Summary: While rulers of France are presenting themselves as buddies of Microsoft, the people of France work towards eradication of this monopolist
WHAT IS going on in mighty land of the French? In France, Sarko et al. (even François Fillon) are serving Microsoft, whereas the people actually seem to be genuinely interested in software freedom. It is sometimes discovered that no country in Europe has embraced Free/open source software as much as France has. So how do Microsoft’s lobbyists (including Bill Gates) manage to distort this country’s policies? Recently we saw the outrageous 'Linux/UNIX tax' in France and earlier today we wrote about despicable remarks from François Fillon. Glyn Moody is now pointing at this report (‘French Govt: Illegal Downloading is Like “Stealing from a Shop”’) as he asks, “how can a magistrate be so ignorant of the law?”
Magistrate with Hadopi, the govt organization tasked with overseeing the country’s controversial “three-strikes” legislation, says that “stealing a copyrighted movie or music file isn’t legally different from stealing a book or DVD from a shop,” and that even though the country’s “three-strikes” law is having a limited effect it’s still delivering the message that “illegal downloading is wrong.”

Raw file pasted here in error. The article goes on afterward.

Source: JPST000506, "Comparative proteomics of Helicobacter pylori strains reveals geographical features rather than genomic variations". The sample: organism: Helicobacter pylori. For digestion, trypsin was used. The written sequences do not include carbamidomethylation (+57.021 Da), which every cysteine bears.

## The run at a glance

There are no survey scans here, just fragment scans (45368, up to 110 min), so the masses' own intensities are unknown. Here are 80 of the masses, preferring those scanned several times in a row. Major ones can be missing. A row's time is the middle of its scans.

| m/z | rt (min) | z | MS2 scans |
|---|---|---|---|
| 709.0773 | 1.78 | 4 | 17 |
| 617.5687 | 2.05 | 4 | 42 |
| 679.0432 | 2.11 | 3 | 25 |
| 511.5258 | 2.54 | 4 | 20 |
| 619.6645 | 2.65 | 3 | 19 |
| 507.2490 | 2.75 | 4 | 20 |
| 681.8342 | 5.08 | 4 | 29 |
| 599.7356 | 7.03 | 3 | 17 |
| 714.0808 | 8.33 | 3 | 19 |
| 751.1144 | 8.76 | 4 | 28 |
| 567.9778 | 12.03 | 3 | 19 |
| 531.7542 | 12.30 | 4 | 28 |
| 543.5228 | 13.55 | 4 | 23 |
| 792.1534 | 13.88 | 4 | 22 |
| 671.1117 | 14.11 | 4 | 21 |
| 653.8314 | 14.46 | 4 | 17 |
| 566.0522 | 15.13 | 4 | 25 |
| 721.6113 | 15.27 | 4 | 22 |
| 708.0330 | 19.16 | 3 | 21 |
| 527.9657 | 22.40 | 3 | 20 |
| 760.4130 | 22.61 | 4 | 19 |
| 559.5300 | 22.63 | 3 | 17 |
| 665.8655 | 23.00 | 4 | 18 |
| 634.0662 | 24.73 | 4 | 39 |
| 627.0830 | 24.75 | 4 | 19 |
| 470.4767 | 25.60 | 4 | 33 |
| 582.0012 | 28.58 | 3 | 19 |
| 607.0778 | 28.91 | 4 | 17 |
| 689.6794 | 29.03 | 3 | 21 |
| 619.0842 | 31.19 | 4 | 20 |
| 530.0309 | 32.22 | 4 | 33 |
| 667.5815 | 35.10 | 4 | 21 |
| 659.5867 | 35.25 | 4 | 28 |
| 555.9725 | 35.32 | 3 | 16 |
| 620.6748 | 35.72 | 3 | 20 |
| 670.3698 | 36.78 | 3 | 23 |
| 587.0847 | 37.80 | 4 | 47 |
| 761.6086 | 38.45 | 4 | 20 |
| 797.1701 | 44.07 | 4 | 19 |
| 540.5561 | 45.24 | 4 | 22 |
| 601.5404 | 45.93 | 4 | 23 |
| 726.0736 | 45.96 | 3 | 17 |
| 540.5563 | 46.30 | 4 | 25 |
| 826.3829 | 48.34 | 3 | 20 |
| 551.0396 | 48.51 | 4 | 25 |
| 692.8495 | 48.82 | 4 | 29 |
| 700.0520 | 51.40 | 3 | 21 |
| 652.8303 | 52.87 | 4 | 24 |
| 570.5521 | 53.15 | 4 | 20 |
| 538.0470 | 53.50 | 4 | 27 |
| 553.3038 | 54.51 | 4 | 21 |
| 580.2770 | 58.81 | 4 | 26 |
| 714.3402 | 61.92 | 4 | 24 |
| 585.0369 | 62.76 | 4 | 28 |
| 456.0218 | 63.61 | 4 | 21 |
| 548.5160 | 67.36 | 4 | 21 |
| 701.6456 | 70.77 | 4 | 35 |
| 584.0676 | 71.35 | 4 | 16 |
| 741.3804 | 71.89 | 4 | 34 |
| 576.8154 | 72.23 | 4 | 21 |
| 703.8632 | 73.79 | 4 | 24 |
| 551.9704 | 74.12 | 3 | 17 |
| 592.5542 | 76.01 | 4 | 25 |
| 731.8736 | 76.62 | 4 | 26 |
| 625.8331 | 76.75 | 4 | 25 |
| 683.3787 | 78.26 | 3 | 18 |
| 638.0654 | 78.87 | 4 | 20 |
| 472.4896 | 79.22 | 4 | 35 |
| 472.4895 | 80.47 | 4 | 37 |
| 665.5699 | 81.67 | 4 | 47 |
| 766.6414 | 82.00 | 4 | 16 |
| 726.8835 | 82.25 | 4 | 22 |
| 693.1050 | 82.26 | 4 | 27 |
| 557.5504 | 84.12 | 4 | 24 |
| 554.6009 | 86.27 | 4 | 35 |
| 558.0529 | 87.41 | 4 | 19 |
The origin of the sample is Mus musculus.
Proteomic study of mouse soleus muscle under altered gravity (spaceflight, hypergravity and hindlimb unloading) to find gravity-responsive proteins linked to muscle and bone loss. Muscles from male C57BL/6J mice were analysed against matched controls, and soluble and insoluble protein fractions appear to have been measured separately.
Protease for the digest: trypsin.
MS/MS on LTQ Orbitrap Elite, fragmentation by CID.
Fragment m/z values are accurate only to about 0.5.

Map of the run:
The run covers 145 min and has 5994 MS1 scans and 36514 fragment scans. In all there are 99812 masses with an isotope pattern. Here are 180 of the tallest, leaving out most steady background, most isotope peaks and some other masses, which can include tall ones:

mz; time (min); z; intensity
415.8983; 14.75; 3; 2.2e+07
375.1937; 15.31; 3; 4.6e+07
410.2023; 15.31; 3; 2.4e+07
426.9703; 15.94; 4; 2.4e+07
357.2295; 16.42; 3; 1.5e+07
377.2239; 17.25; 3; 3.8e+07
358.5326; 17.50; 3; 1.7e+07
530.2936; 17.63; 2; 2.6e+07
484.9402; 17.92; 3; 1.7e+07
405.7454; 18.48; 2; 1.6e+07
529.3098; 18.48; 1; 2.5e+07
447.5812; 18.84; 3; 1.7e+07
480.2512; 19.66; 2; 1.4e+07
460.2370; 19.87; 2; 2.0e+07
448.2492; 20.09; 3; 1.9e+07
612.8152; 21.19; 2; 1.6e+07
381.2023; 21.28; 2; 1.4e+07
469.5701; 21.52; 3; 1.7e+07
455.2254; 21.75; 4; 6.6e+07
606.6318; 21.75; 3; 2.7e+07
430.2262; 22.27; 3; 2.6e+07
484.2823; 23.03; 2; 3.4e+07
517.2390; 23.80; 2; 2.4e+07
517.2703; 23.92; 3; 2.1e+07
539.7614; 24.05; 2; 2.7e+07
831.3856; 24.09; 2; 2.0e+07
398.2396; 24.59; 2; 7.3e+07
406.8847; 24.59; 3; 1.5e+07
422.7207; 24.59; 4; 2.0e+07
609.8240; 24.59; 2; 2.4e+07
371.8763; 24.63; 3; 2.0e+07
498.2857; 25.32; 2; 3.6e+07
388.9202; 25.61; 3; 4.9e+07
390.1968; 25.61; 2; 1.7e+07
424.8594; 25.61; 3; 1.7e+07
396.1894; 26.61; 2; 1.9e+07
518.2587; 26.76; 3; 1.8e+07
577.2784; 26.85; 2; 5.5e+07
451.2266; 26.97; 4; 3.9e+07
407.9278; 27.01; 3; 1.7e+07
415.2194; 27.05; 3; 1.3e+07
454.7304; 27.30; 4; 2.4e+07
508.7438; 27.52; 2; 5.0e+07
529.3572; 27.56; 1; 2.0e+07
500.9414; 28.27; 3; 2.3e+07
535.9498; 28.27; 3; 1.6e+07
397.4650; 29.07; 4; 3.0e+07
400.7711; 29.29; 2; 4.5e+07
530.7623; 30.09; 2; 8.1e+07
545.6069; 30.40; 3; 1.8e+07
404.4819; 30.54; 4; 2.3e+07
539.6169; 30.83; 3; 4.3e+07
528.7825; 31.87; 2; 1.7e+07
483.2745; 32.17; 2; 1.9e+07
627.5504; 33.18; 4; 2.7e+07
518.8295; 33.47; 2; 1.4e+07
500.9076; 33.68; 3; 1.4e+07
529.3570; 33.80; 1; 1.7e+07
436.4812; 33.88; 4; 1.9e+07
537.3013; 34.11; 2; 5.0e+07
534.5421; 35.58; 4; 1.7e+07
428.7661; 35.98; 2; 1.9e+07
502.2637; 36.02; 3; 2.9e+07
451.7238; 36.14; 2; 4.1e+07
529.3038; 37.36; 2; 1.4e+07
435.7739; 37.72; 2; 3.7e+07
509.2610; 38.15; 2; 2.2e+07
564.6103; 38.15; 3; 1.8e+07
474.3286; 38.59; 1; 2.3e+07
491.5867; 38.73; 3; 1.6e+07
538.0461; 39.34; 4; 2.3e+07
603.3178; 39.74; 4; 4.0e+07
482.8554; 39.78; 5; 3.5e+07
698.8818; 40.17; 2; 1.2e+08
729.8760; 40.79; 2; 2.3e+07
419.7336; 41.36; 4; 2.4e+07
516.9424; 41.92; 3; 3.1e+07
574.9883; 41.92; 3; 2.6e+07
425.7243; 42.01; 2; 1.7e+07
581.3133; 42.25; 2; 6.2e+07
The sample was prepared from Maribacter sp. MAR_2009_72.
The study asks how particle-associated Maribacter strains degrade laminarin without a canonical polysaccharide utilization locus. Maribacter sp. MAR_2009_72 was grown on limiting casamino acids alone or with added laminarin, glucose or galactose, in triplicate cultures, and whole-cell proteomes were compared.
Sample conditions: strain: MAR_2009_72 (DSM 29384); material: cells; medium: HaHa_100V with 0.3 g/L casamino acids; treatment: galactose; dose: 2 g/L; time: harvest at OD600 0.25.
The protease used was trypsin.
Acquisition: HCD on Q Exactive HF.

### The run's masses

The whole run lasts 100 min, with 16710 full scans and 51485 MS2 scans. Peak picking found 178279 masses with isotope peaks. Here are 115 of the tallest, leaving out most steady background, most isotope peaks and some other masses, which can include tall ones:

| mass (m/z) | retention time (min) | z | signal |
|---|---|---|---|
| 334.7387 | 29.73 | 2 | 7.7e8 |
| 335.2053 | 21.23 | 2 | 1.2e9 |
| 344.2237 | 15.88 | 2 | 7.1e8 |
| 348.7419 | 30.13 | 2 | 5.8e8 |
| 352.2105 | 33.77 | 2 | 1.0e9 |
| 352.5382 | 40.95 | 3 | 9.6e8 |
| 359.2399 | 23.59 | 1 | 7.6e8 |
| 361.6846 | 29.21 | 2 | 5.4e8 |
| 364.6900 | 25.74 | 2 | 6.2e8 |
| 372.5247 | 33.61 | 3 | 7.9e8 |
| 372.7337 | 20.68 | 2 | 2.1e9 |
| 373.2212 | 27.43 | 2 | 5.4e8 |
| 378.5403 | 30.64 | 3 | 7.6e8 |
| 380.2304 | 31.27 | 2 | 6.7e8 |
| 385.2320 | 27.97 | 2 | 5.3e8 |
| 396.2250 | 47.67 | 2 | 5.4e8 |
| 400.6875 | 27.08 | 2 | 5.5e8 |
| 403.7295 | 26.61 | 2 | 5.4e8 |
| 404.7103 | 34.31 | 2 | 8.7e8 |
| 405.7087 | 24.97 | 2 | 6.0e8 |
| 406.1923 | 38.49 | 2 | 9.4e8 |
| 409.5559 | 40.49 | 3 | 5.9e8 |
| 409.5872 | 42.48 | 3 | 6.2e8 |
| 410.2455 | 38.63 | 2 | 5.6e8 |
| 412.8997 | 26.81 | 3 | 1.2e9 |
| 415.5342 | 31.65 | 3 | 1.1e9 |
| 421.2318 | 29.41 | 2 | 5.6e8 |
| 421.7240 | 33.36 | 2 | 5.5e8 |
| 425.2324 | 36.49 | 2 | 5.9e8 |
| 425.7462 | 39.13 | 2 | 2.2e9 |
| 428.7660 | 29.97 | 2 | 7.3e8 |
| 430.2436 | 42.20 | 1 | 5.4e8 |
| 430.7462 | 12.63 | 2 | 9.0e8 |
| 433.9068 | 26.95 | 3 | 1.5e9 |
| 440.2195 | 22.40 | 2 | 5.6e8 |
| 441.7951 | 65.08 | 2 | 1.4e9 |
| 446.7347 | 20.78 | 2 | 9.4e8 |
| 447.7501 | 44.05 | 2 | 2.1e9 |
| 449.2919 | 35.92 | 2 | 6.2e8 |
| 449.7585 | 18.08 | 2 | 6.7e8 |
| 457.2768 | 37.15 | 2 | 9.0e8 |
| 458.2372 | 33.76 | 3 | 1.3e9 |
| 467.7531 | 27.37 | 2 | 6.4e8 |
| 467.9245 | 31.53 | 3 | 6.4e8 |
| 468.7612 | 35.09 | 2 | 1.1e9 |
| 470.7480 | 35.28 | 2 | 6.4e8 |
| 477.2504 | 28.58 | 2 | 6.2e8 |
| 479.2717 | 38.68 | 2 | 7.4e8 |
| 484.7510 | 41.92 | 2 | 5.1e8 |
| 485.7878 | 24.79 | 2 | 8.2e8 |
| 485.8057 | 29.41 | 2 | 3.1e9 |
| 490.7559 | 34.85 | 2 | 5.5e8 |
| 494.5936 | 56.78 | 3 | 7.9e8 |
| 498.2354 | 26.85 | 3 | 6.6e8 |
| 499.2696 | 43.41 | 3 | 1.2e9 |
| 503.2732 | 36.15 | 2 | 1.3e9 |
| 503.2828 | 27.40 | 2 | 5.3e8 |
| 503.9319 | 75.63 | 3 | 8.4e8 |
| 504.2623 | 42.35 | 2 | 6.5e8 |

Kaspersky, which was mentioned here before, is also being accused of “source-code theft” right now. That’s not stealing though, it’s copyright violation. We discussed the misuse of such words earlier this week in the TechBytes audiocast. The words “theft” or “steal” get repeated endlessly in this article, e.g.:
Kasperesky Lab says the anti-virus source code that one of its employees stole three years ago and distributed online cannot harm customers of the company’s current products.
The code was stolen by a worker who had access to 2008 code for the company’s consumer products and who tried to sell it over the Internet. He was found guilty of the theft in Russia and received a three-and-a-half-year suspended sentence.
To the credit of the French, while there is legal action in Italy over Vista 7 bundling (refunds are already becoming possible in Denmark, in Portugal, and in Brazil, with more articles coming from Brazil about Windows refunds throughout this past week), not much has been done recently in France (there was a major case a few years back)… until now:
French Court of Cassation threatens bundled software
The French Court of Cassation says European directive regarding unfair commercial practice must be considered when judging bundled software issues. That should help consumers all over Europe to overthrow bundled sales of software with hardware.
China's Windows preinstalls rates are slowing, probably signalling a quiet rise in GNU/Linux usage. It sure seems like the end of Windows dominance on the desktop (or desktops in general, as a principal form factor). The days of operating system monopolies are fast approaching now that Android becomes the leading mobile operating system, followed by other platforms which are not Windows (it had dropped rapidly). █